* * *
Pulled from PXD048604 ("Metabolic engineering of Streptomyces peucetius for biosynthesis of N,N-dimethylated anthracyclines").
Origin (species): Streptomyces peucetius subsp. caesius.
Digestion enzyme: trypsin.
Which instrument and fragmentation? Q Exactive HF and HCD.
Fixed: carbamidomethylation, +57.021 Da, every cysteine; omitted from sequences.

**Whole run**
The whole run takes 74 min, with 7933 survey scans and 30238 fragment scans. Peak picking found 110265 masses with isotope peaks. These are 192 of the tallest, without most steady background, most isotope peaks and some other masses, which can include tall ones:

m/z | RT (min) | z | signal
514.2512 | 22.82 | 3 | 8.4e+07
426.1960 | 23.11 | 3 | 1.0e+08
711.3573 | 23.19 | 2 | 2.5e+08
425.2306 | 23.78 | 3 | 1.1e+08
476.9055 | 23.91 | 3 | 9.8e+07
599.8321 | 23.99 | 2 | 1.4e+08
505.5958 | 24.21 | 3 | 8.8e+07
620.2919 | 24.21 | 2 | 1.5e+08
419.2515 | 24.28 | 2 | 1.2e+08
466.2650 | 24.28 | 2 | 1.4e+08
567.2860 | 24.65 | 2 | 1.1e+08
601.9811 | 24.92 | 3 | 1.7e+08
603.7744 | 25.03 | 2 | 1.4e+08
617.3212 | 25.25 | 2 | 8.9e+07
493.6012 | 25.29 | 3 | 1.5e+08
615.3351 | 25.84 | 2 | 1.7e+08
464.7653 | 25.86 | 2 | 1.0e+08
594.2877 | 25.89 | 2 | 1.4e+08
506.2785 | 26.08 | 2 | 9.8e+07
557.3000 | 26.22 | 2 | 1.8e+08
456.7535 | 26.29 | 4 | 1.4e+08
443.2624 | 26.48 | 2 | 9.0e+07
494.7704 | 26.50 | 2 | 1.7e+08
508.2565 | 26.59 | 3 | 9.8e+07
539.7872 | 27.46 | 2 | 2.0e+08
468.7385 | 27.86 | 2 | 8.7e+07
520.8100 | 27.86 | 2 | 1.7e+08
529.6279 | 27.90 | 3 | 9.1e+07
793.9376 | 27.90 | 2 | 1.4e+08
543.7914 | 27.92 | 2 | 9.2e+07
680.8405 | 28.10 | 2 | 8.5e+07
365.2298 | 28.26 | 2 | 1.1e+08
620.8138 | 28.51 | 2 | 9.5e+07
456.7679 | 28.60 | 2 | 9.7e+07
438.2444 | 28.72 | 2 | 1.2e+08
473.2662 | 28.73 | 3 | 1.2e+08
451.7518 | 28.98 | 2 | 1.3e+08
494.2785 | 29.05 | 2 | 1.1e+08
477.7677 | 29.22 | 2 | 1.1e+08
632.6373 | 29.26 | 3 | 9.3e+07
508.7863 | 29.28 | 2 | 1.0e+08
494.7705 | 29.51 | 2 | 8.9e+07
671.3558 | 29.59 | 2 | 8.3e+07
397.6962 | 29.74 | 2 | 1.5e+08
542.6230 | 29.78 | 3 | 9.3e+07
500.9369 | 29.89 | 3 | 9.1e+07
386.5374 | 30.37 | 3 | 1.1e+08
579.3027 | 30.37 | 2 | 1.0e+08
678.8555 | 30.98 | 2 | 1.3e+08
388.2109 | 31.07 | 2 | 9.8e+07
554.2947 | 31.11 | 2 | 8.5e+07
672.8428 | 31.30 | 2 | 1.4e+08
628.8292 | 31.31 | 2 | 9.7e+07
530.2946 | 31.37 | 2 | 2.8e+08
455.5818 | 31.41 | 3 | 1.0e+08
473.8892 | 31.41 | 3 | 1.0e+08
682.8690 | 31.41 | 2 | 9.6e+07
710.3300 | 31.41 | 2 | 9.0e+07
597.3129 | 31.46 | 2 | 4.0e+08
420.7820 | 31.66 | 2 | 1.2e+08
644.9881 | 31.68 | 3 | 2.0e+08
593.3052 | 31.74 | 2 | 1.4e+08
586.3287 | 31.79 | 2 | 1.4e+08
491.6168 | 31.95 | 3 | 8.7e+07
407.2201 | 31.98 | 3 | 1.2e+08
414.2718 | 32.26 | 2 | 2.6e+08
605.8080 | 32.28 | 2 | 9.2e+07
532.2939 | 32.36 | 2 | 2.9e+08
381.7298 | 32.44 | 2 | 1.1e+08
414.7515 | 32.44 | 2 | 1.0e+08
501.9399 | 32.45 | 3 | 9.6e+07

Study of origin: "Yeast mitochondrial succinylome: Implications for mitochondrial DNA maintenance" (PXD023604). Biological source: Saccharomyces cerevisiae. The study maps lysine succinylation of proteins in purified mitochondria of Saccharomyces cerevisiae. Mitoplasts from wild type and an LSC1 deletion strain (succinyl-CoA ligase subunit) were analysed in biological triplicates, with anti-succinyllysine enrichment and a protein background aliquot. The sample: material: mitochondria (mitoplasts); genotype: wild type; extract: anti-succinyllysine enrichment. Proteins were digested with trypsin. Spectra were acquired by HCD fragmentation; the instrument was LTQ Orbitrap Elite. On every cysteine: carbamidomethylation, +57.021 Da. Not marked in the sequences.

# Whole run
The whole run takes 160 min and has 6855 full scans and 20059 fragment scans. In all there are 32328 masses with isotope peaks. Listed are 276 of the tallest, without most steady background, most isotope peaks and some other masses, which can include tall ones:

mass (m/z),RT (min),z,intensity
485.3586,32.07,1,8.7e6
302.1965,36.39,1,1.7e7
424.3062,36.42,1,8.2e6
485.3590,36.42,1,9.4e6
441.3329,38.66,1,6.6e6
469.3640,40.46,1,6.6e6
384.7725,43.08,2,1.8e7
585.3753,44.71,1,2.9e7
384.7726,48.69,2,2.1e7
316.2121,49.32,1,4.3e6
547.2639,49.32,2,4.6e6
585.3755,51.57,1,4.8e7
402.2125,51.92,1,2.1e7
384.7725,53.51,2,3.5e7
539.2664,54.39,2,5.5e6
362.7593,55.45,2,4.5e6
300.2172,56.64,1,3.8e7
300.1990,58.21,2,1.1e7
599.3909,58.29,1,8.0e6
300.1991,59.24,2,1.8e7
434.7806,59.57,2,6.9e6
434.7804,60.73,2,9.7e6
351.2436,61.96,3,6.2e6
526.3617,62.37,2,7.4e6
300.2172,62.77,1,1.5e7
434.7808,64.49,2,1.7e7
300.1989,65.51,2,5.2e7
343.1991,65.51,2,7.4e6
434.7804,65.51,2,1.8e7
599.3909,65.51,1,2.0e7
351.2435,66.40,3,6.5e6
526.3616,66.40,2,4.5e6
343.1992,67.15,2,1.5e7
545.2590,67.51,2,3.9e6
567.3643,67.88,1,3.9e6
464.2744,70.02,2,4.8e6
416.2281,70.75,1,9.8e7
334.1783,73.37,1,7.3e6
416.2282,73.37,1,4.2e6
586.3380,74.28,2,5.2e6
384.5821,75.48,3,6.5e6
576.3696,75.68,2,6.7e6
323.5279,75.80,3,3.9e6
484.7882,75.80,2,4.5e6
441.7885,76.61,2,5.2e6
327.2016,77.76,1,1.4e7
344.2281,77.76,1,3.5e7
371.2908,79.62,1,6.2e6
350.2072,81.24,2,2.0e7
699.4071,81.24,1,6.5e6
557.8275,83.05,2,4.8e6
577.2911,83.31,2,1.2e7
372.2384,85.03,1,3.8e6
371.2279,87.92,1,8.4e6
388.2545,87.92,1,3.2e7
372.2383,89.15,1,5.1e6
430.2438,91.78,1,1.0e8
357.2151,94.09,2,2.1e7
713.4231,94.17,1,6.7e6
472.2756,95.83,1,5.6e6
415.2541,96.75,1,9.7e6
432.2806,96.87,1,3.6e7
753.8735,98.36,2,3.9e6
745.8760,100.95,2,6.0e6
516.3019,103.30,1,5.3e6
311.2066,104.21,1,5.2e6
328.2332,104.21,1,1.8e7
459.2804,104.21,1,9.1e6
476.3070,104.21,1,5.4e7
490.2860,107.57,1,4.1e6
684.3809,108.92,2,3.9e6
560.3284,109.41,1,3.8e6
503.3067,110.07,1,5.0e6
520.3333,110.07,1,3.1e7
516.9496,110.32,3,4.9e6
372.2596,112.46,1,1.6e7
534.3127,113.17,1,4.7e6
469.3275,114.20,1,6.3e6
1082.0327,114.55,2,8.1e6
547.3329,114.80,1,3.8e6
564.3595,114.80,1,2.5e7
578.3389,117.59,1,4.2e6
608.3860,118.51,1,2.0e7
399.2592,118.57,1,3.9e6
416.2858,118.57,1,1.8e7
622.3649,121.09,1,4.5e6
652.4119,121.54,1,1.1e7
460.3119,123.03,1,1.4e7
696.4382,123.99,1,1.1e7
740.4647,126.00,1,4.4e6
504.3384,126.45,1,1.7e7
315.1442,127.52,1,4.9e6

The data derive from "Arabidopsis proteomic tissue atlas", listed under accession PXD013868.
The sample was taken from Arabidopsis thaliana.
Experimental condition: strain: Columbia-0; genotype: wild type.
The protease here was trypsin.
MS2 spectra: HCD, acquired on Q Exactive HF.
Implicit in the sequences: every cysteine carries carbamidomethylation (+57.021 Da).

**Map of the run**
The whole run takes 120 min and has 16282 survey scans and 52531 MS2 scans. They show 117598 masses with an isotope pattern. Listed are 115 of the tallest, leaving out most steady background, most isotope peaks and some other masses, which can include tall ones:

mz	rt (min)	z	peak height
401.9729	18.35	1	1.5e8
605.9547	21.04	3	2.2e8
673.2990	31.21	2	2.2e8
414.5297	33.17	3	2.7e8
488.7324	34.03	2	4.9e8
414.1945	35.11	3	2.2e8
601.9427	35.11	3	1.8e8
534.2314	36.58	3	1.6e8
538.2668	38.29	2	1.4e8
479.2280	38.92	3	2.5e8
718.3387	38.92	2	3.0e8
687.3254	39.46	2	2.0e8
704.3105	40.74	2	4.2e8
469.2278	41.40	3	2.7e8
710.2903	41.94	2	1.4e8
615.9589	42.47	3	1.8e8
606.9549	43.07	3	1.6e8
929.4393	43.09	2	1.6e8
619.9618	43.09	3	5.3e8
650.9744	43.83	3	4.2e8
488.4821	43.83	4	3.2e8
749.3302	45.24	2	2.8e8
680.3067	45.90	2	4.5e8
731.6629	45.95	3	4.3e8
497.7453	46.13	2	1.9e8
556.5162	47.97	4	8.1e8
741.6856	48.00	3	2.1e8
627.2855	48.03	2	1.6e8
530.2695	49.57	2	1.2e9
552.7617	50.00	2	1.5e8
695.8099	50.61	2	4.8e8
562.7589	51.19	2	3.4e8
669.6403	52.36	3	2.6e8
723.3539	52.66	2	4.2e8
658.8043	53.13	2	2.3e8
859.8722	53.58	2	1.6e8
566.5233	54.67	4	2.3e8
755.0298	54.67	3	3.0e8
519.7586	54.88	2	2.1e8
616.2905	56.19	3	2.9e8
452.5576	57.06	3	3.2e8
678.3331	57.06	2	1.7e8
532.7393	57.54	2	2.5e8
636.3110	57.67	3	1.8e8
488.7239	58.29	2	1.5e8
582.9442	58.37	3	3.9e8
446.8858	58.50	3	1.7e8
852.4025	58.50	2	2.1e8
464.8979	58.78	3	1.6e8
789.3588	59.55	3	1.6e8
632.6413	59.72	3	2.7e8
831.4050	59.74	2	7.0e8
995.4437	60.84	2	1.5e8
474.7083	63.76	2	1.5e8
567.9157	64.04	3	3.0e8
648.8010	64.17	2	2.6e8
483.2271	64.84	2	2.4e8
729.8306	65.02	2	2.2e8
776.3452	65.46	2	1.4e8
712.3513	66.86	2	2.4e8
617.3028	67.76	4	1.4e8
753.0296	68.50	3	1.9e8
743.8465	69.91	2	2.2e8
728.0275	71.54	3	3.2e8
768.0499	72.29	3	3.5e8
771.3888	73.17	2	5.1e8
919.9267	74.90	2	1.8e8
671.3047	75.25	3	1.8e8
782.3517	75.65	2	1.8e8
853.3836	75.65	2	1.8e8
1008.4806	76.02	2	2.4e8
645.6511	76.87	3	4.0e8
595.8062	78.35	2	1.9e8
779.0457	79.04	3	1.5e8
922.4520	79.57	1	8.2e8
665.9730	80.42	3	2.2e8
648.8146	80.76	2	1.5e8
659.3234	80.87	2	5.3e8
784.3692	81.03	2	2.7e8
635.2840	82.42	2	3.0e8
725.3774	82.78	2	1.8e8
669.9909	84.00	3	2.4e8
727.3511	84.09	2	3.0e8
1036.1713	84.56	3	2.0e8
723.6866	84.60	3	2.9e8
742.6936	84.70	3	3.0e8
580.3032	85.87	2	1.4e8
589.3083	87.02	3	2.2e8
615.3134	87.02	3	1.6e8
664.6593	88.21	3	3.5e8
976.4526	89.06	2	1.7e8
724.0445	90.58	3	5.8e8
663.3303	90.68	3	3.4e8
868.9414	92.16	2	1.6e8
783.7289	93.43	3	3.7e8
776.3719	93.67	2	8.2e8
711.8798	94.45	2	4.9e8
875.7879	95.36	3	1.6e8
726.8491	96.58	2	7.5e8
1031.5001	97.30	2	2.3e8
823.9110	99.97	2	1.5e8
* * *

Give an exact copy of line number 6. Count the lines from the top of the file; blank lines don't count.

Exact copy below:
**Whole run**